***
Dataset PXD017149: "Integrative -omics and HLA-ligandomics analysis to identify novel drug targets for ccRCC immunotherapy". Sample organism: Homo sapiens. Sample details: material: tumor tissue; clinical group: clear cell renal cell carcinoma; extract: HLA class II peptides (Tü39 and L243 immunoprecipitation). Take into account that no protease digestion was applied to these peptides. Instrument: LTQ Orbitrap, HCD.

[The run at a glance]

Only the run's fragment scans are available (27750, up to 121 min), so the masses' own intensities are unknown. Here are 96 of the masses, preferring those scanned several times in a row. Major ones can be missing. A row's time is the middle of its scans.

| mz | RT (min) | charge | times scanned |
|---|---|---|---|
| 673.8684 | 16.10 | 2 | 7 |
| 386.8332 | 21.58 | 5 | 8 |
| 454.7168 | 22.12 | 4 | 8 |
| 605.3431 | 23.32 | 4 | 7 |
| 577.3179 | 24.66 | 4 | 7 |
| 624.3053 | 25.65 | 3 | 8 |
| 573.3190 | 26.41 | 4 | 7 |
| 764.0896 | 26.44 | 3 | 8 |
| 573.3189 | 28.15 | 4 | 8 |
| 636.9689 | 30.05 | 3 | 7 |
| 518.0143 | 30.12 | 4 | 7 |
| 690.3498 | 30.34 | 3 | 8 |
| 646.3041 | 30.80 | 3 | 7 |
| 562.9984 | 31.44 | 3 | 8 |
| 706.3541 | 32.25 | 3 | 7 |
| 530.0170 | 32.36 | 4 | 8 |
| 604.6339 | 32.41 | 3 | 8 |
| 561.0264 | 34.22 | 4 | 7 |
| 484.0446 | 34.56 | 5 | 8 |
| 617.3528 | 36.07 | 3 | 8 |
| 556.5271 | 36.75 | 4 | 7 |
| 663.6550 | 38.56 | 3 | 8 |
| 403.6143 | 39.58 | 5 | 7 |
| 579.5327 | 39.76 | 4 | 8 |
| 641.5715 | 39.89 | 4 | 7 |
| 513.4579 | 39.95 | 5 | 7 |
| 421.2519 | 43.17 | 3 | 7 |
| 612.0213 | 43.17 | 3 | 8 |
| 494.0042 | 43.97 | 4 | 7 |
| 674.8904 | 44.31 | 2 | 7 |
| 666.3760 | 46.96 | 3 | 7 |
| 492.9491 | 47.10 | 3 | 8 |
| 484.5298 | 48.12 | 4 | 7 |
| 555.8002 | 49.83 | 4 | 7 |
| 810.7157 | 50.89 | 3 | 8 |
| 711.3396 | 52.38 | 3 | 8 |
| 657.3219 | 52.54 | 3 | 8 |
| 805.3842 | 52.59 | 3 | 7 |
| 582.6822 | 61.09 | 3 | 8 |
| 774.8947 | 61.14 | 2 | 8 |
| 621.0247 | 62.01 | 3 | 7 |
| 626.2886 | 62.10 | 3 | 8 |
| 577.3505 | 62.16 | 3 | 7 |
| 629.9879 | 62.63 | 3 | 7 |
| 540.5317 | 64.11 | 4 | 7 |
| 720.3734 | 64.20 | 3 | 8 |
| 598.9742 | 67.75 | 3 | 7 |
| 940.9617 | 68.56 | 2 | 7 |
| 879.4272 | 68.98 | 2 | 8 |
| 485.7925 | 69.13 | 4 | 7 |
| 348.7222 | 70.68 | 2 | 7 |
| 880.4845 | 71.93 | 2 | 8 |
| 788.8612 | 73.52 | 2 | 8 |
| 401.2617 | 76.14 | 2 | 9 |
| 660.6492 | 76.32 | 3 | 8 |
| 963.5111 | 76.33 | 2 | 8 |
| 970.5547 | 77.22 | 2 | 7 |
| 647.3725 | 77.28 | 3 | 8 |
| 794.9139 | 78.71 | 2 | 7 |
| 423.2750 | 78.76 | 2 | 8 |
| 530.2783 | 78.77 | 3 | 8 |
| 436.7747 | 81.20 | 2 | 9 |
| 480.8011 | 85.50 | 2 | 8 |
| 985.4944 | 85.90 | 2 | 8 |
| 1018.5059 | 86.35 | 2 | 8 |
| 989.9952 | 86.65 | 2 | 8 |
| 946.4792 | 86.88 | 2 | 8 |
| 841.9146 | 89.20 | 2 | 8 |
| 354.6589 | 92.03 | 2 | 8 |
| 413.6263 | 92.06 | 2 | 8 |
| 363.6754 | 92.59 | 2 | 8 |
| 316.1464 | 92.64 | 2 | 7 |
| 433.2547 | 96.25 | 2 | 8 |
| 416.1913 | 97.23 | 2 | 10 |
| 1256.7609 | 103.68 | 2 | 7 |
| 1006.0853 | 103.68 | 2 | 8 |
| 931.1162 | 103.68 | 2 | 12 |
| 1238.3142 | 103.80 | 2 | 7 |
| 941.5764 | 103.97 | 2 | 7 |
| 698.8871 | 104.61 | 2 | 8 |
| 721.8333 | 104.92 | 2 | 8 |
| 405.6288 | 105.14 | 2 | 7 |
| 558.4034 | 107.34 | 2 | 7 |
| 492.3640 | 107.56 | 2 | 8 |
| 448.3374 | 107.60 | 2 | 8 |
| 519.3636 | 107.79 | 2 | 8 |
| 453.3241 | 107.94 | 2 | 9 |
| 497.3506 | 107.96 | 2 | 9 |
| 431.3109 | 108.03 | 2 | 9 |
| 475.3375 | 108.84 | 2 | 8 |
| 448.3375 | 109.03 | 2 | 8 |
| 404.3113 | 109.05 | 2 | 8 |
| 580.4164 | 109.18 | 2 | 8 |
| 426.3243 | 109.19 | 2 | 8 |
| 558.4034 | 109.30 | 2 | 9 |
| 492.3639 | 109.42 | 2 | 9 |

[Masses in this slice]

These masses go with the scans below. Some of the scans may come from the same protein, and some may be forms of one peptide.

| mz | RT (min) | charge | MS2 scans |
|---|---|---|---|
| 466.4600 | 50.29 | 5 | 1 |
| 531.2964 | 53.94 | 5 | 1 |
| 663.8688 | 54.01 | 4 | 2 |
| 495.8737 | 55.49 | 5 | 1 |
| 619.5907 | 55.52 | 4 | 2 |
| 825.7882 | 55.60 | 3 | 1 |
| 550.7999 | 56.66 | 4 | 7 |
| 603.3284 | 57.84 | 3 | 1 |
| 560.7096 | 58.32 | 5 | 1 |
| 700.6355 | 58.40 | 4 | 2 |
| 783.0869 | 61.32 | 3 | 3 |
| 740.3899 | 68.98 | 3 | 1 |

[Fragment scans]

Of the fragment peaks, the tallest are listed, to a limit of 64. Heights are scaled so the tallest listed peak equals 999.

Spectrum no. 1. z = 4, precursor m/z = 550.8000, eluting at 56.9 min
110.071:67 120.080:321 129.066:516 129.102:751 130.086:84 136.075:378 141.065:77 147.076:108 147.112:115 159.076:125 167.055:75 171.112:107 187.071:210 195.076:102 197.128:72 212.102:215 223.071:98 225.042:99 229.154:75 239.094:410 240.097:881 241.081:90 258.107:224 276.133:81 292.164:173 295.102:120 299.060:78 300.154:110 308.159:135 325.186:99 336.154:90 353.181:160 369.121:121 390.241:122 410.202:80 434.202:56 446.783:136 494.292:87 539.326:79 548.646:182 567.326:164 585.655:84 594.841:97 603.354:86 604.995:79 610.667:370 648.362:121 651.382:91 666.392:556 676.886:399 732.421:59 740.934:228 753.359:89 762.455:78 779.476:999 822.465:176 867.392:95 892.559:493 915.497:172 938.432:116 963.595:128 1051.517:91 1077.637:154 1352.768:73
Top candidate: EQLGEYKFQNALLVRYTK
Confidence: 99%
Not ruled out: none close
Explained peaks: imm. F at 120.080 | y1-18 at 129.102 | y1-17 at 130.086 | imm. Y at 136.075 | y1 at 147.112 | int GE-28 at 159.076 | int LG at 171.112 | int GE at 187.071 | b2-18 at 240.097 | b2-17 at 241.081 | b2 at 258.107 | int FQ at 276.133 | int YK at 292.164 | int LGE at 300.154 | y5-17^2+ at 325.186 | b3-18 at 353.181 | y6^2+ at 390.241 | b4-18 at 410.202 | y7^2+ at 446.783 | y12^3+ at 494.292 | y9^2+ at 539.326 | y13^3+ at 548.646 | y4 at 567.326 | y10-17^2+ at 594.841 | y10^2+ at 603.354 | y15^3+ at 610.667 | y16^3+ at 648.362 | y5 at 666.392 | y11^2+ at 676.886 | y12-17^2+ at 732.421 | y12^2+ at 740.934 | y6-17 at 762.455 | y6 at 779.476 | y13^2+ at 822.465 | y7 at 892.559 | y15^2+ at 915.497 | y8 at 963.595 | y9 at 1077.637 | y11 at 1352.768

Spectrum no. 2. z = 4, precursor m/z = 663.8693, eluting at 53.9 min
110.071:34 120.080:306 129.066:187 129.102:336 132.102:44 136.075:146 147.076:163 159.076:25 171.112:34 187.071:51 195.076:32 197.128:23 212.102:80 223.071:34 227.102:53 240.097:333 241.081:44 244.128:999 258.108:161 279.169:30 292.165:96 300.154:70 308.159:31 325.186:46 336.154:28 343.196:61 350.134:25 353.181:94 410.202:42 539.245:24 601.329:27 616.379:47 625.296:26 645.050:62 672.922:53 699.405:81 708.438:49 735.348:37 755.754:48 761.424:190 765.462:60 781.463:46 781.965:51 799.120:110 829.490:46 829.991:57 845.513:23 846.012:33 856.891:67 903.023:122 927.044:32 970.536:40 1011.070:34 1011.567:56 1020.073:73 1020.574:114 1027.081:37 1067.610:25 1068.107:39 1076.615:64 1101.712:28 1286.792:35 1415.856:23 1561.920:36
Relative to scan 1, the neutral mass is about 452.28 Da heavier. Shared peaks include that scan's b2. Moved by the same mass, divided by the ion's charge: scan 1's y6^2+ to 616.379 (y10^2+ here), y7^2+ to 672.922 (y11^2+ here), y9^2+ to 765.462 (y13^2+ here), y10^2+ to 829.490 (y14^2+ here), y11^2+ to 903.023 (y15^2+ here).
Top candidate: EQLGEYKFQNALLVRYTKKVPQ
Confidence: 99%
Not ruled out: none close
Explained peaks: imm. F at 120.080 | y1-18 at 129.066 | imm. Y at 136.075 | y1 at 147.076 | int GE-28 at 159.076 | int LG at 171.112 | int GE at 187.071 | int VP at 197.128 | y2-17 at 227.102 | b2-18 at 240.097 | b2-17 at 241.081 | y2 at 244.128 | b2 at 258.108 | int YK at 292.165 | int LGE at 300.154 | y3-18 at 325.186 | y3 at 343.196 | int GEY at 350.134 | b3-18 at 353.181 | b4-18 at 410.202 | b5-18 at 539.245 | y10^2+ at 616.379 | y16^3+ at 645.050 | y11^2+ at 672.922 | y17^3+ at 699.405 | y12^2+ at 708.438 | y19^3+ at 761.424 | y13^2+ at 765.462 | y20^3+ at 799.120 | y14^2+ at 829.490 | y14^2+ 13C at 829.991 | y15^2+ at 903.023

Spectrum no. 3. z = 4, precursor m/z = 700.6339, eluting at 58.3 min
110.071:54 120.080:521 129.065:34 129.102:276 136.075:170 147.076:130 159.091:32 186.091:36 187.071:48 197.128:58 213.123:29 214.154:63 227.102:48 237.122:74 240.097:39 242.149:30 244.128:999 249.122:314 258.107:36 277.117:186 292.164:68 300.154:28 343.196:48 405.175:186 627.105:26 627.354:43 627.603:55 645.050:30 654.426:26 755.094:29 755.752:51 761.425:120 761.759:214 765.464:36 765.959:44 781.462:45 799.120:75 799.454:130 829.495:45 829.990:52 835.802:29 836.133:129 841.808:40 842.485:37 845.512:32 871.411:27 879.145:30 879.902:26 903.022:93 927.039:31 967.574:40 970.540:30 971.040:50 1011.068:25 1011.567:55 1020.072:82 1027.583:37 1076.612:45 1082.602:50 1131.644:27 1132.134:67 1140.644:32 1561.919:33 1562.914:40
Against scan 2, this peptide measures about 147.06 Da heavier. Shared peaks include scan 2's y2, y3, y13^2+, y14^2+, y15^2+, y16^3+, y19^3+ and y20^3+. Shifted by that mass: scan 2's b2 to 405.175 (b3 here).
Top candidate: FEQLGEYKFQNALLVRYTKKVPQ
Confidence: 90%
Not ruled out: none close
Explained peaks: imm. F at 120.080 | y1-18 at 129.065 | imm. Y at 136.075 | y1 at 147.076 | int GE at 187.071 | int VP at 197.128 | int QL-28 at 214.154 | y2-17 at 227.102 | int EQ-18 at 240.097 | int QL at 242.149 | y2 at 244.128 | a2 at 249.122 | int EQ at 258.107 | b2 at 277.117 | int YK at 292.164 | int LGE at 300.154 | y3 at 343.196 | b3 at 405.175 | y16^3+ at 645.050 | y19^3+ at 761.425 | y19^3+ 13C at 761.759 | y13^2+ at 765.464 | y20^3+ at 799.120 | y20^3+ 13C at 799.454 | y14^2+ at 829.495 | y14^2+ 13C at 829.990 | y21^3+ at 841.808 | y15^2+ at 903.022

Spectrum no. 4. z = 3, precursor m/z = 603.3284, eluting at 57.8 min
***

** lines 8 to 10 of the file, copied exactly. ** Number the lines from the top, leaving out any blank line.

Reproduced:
| 454.7168 | 22.12 | 4 | 8 |
| 605.3431 | 23.32 | 4 | 7 |
| 577.3179 | 24.66 | 4 | 7 |